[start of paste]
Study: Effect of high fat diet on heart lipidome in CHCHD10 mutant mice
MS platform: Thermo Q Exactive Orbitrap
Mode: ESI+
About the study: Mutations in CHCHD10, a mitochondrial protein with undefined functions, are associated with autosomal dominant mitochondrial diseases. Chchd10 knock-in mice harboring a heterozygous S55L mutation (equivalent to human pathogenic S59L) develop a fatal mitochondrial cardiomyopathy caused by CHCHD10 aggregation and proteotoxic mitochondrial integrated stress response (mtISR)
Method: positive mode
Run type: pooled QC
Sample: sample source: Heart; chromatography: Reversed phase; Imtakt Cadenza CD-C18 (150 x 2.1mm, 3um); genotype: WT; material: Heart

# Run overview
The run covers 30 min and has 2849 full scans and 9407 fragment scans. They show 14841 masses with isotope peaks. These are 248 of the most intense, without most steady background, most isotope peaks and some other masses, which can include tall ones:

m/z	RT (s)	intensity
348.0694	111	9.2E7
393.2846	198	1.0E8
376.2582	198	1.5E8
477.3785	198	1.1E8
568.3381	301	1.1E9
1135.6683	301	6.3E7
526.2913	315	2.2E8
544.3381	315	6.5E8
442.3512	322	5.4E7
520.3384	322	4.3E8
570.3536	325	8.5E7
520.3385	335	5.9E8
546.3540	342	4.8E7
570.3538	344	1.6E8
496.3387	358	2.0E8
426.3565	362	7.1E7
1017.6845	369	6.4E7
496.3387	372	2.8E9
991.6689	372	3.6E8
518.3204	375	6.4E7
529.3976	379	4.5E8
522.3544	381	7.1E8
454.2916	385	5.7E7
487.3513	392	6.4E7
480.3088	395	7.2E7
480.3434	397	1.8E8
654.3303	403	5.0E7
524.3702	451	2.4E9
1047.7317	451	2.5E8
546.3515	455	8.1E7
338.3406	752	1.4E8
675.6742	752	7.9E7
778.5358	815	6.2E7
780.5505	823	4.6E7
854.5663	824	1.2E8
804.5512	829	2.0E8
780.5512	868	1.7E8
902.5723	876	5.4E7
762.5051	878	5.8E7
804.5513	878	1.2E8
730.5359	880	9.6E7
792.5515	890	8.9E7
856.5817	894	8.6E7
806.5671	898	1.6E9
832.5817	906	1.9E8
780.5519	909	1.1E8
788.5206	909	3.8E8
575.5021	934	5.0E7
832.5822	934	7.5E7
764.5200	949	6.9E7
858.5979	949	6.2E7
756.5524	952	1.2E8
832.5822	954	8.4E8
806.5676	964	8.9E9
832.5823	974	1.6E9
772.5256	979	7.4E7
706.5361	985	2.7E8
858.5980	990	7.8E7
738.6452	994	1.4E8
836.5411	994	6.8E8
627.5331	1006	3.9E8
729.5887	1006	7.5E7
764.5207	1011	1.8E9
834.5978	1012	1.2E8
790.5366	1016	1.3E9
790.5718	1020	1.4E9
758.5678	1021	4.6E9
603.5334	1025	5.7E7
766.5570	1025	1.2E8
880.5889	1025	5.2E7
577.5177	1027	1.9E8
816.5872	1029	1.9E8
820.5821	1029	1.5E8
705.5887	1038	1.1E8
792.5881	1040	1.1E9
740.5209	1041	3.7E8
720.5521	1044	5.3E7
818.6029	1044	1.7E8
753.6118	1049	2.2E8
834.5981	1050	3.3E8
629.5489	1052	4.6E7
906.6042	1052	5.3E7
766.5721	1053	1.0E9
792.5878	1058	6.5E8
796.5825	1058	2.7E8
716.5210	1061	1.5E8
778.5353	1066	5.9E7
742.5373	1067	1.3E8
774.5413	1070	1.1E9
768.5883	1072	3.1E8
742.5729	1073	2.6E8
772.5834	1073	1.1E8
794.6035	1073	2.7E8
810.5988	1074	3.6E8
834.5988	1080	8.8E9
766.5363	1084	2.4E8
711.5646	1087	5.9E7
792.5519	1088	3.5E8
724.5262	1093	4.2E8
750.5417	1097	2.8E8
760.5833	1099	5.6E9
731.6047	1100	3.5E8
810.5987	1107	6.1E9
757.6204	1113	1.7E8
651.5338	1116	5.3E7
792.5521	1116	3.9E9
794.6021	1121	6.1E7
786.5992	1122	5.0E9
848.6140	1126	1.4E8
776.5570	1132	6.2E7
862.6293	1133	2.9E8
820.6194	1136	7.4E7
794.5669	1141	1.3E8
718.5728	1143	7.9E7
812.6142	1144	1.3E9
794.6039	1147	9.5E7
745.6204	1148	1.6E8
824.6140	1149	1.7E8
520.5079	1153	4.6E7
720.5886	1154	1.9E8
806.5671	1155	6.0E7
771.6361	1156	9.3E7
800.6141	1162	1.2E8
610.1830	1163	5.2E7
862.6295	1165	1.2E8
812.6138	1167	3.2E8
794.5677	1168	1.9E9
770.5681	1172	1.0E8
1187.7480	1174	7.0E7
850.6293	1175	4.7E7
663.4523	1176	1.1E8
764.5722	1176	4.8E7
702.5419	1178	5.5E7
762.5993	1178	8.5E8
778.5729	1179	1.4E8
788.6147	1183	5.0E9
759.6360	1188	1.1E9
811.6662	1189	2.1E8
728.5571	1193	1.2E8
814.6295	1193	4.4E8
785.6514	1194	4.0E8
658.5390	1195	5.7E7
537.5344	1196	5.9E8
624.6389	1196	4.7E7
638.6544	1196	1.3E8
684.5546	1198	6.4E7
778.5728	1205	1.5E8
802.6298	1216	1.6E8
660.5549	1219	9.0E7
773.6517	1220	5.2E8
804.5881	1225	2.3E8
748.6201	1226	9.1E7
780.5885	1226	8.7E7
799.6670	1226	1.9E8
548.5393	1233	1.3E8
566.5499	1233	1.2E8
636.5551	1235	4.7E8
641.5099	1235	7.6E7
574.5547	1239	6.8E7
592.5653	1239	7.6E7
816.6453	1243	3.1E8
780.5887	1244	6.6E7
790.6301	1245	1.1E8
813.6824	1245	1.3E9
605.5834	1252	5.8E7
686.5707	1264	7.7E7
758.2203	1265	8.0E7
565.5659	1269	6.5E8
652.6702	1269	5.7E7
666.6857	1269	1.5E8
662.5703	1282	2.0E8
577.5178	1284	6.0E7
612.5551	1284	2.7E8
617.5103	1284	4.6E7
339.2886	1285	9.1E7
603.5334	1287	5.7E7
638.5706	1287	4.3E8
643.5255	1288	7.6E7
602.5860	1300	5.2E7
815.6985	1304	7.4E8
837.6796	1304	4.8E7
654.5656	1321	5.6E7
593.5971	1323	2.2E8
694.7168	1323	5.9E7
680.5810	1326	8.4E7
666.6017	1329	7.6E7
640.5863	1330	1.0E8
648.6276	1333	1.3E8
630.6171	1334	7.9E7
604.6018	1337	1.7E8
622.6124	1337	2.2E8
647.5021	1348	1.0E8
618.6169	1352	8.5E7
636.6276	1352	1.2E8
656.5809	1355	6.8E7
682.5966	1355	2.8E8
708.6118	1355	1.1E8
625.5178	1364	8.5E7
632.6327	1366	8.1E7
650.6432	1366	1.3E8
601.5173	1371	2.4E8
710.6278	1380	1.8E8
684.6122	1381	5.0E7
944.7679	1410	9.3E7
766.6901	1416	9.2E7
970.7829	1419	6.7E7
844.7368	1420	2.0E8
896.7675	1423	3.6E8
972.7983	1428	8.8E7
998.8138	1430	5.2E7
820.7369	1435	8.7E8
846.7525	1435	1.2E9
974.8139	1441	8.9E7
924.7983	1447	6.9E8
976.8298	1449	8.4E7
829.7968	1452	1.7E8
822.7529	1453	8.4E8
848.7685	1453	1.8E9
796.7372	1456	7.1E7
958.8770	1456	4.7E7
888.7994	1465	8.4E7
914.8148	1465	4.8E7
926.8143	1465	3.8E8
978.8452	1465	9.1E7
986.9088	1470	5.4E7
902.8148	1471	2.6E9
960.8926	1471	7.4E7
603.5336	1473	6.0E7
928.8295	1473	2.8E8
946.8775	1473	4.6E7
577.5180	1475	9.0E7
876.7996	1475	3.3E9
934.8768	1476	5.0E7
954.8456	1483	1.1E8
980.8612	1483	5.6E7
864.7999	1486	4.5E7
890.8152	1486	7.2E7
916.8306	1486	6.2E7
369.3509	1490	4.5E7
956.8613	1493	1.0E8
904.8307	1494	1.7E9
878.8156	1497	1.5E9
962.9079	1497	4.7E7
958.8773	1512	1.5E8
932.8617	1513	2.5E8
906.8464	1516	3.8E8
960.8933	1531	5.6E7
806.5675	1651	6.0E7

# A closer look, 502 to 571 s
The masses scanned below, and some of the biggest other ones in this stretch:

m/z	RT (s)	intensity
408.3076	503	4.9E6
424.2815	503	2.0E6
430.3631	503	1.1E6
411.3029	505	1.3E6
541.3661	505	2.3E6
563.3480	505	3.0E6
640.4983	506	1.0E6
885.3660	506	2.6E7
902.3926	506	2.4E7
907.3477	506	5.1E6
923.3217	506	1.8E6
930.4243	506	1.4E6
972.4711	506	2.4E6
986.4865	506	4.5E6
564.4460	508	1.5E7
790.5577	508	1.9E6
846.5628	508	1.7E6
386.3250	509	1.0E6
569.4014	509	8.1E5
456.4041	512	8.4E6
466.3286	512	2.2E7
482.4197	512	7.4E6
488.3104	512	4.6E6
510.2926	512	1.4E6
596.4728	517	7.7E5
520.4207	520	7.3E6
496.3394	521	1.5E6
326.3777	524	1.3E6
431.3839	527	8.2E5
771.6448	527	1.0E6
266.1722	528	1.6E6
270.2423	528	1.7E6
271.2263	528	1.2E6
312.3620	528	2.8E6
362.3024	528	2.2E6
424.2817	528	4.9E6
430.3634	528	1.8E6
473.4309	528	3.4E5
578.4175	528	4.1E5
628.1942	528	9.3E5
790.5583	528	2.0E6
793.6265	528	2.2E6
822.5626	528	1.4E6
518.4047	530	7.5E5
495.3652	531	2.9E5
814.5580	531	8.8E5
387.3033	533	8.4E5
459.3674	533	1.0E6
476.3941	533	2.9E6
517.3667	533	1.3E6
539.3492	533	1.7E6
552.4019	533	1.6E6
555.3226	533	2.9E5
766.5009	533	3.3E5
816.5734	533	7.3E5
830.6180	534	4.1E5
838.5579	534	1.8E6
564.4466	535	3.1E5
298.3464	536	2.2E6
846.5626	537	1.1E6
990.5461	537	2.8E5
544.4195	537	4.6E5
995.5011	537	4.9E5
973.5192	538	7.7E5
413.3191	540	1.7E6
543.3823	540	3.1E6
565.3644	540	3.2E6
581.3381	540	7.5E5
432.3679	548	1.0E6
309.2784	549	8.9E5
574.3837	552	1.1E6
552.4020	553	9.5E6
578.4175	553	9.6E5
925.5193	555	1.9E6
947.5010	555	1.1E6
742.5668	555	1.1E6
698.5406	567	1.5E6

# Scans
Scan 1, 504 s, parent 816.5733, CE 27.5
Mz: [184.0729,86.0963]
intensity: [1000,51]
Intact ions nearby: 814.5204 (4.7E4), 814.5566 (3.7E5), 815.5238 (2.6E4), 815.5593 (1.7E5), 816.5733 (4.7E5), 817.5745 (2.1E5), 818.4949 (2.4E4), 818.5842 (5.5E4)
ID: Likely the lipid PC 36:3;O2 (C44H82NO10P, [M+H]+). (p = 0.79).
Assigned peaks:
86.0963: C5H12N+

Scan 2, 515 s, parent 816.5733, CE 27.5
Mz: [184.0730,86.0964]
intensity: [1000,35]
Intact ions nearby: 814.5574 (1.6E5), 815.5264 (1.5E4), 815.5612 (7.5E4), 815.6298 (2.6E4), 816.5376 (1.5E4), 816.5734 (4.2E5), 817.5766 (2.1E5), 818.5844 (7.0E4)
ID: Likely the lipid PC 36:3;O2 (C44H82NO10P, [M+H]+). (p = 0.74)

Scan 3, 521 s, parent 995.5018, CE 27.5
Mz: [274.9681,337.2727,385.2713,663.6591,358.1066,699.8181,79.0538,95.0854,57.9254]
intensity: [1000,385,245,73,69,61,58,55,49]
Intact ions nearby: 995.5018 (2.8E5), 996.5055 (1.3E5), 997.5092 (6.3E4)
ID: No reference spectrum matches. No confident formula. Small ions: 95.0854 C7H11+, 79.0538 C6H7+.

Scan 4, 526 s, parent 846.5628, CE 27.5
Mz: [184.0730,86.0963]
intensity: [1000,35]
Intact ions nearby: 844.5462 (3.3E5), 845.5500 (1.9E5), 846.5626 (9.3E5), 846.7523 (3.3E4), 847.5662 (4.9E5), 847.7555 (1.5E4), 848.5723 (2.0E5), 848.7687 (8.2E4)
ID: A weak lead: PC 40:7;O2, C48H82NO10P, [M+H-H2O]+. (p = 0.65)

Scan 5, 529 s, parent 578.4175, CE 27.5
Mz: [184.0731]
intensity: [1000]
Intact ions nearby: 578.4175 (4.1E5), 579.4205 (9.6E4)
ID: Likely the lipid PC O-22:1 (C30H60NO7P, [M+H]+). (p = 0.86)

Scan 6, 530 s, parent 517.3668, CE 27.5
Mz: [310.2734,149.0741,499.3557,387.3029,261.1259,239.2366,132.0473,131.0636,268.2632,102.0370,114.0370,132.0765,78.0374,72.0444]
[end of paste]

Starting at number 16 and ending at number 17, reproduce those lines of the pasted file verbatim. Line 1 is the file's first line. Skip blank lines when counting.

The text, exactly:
1135.6683	301	6.3E7
526.2913	315	2.2E8